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A histochemical and ultrastructural study of the ovary and vitellogenesis in the dogfish Squalus acanthias Reid, James Allen

Abstract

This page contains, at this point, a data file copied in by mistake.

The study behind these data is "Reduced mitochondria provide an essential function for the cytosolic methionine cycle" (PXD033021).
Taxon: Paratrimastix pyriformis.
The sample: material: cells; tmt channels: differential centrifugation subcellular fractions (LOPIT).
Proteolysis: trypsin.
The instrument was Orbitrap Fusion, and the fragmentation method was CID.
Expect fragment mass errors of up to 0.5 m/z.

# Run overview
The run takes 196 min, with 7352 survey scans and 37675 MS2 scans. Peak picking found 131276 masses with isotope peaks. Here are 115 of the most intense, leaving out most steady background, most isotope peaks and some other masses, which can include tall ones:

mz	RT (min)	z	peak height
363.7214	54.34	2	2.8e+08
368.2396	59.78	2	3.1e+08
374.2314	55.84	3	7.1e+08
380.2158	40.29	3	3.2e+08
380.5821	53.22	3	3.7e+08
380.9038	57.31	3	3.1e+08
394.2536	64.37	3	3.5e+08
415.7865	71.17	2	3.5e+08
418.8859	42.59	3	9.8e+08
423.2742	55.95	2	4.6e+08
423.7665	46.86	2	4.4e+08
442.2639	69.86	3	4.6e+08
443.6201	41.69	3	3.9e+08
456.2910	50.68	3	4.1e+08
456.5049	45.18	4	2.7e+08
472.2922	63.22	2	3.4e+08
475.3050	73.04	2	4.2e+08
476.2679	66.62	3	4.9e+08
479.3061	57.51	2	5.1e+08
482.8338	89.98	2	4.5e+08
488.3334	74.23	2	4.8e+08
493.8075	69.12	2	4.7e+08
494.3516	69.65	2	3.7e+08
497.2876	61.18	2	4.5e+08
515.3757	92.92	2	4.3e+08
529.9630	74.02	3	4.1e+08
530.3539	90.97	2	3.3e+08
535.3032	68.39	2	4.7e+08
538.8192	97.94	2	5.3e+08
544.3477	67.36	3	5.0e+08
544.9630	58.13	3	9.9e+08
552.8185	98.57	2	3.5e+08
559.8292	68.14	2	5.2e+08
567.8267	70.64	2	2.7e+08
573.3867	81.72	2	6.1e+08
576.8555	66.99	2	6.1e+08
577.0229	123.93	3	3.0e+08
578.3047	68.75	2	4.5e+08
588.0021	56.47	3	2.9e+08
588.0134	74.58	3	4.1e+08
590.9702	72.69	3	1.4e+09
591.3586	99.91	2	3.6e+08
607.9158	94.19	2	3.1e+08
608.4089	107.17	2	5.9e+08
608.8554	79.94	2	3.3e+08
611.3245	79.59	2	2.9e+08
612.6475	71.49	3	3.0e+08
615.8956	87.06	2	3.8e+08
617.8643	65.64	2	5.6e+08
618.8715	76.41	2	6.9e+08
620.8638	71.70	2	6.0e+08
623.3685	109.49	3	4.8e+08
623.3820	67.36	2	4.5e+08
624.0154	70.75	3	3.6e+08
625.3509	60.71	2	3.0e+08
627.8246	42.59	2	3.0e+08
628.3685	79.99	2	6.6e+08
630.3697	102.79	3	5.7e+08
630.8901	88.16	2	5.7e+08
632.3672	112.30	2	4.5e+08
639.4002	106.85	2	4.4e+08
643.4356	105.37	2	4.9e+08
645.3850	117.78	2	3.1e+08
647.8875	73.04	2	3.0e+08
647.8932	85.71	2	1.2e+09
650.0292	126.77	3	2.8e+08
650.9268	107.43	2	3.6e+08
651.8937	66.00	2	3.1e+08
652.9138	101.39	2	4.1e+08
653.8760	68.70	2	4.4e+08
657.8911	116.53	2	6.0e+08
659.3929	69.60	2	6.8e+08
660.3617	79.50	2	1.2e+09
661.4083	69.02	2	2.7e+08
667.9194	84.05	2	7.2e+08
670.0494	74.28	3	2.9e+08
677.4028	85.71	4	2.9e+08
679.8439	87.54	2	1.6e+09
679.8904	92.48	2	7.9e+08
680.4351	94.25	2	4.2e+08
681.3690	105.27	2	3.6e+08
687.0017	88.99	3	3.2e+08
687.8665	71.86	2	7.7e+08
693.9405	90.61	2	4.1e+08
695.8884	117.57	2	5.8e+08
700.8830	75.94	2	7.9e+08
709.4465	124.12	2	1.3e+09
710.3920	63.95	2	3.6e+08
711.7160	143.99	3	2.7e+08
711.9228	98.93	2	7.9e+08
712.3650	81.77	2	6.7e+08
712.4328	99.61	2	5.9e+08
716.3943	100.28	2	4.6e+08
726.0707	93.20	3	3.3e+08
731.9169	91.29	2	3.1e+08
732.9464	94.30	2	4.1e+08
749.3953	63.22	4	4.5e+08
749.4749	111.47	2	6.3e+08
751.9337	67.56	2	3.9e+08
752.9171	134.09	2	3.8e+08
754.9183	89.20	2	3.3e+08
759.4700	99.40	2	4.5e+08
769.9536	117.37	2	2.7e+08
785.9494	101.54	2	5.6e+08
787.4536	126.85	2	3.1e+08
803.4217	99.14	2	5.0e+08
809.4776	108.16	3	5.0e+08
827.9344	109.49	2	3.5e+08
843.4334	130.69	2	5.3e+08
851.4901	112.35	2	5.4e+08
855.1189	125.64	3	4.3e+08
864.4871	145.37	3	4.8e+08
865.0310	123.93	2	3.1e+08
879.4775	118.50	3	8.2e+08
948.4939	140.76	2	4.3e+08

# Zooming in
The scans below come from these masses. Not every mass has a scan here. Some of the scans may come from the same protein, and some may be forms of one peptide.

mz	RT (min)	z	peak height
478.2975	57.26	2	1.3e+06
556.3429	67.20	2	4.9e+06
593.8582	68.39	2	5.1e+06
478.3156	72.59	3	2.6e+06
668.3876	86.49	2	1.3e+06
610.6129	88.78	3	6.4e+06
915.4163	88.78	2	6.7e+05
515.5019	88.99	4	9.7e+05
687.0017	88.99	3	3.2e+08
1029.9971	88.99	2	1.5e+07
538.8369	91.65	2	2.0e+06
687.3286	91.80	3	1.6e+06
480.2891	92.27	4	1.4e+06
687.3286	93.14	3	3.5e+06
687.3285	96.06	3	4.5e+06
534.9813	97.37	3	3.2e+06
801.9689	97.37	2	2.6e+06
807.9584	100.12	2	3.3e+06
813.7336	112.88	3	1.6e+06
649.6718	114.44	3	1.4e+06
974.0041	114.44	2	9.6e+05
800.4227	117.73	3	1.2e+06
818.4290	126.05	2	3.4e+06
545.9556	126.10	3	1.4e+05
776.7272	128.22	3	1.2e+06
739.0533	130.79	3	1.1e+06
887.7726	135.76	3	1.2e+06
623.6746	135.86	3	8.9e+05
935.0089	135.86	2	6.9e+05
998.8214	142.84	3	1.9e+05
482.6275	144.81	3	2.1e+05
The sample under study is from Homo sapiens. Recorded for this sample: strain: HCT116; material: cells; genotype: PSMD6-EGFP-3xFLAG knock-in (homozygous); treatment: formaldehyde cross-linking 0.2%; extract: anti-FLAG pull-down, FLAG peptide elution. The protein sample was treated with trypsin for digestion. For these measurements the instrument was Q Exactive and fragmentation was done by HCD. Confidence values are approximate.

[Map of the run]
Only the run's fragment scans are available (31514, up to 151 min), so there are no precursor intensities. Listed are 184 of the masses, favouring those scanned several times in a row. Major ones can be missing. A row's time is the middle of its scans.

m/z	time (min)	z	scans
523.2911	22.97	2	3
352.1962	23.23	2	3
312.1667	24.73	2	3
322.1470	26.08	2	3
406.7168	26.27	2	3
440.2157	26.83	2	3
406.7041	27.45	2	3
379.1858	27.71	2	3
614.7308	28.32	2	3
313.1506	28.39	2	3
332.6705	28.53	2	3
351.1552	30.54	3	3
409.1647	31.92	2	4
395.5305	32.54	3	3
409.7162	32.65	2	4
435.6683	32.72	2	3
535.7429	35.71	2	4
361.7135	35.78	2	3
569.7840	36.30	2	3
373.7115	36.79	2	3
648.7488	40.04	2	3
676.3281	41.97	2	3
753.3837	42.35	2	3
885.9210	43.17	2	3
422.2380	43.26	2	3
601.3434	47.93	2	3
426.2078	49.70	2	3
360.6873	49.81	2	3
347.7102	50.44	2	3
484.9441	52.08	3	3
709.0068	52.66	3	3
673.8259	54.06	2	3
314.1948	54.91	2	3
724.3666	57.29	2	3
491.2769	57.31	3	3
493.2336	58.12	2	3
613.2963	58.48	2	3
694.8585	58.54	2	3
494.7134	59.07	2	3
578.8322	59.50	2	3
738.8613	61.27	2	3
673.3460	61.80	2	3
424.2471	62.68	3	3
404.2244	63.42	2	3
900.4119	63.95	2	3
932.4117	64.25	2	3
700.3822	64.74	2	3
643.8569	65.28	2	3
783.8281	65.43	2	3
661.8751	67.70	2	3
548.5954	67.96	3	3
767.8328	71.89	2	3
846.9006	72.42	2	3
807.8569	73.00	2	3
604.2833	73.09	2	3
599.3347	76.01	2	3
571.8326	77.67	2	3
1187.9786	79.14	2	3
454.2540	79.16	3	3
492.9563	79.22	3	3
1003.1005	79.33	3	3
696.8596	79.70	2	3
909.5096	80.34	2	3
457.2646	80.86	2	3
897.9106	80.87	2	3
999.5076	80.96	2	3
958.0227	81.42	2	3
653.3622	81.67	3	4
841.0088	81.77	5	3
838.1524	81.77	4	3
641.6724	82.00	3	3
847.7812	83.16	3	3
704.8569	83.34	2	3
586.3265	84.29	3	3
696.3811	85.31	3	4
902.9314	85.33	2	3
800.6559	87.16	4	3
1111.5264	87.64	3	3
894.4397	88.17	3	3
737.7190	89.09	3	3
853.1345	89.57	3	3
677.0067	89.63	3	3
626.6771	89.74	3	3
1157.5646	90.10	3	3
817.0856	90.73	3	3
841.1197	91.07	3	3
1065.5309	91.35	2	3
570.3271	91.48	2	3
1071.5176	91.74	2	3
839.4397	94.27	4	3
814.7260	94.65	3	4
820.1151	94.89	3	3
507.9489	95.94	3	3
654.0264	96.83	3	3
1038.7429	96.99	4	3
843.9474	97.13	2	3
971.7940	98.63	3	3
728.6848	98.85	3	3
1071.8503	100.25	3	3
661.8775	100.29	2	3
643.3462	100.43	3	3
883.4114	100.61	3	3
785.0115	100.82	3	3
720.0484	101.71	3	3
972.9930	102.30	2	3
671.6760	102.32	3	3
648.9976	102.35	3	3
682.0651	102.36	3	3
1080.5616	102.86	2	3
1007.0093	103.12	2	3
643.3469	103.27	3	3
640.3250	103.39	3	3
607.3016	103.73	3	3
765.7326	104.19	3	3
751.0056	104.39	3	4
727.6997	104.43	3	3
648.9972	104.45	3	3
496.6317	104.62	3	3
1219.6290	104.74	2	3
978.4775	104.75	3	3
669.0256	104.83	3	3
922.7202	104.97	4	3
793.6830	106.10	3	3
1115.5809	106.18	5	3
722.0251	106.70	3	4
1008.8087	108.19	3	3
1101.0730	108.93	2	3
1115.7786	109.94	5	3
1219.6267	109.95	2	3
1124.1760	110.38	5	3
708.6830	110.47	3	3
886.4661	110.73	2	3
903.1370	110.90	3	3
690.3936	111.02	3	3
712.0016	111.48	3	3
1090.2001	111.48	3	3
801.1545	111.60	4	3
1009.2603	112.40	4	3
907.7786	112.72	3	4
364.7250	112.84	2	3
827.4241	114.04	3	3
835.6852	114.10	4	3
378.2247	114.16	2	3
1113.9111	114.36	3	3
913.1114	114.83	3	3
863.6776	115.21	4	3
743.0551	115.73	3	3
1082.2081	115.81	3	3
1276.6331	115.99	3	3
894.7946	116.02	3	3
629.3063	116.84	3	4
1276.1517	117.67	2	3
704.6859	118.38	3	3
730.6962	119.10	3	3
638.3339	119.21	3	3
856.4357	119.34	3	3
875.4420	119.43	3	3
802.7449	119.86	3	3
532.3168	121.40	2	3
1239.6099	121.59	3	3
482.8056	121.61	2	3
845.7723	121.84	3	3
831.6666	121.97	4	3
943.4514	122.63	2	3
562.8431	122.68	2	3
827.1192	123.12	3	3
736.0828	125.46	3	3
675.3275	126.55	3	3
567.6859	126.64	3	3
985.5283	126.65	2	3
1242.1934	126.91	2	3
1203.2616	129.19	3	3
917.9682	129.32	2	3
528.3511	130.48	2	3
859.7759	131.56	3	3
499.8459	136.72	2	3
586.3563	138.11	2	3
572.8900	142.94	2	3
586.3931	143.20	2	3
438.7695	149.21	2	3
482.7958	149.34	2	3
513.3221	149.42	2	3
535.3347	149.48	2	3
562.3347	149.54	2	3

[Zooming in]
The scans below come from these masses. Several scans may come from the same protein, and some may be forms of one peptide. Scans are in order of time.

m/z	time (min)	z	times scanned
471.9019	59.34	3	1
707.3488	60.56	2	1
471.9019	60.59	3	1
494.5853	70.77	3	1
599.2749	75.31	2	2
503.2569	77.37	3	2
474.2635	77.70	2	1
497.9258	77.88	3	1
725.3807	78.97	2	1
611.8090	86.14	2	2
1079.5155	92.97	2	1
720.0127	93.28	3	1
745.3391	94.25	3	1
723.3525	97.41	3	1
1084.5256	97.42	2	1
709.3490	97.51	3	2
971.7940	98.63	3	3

Protein yolk formation is being studied in an ever increasing number of organisms and in each the method of formation (i.e. intra-oocytic vs extraoocytic) and the organelles involved (Golgi, mitochondria etc.) differ even though the final product is markedly similar. Previous emphasis on elasmobranchs in this laboratory and the availability of the specimen favoured the selection of Squalus acanthias as the experimental animal as veil as the lack of any pertinent studies on its ovary or vitellogenic processes. While examining the problem of yolk formation with both histochemical and ultrastructural techniques, several other critical areas of investigation were pursued. As a result, the composition of the follicular envelope and the formation of its associated membranes, the surface epithelium, the tunica albuginea, the ovarian cortex and the lacunae border cells were also examined. An examination of representative oocytes from 0.1 to 4.0 mm in diameter revealed many important facts. First, these oocytes are in a prolonged diplotene with up to 100 nucleoli present, each rich in rRNA represented ultrastructurally by their granular nature. Secondly, a complex Balbiani body rich in protein and RNA and composed of mitochondria and SER is present. Here, this mitochondrial mass is the center for mitochondrial multiplication. Thirdly, lipid yolk is formed before proteinaceous yolk and it arises de novo in the ooplasm from extra-oocytically derived materials. Finally, proteid yolk arises from two sources. Initially, multigranular (MGB) and multivesicular (MVB) bodies form from Golgi, SER, micropinocytotic vesicles and vesicles derived from the nuclear membrane which fuse together forming granular-vesicular bodies (GVB). In oocytes larger than 0.k mm, distended Golgi lamellae, SER cisternae and loops of SER vesicles form limiting membranes and take up MGBs, MVBs and small GVBs. The contents of these large GVBs then dissolve, reaggregate and crystallize forming a mature yolk platelet. Of the other areas examined, the basal lamina, the vitelline membrane and the follicle cells were the most relevant to yolk formation. The follicle cells were implicated in the formation of both the lamina and the vitelline membrane. The former are predominantly acid and sulphated mucopolysaccharides while the latter is a protein-polysaccharide complex. Both membranes provide support and chemical selectivity. The evidence for steroid activity in the follicle cells of these stages was inconclusive.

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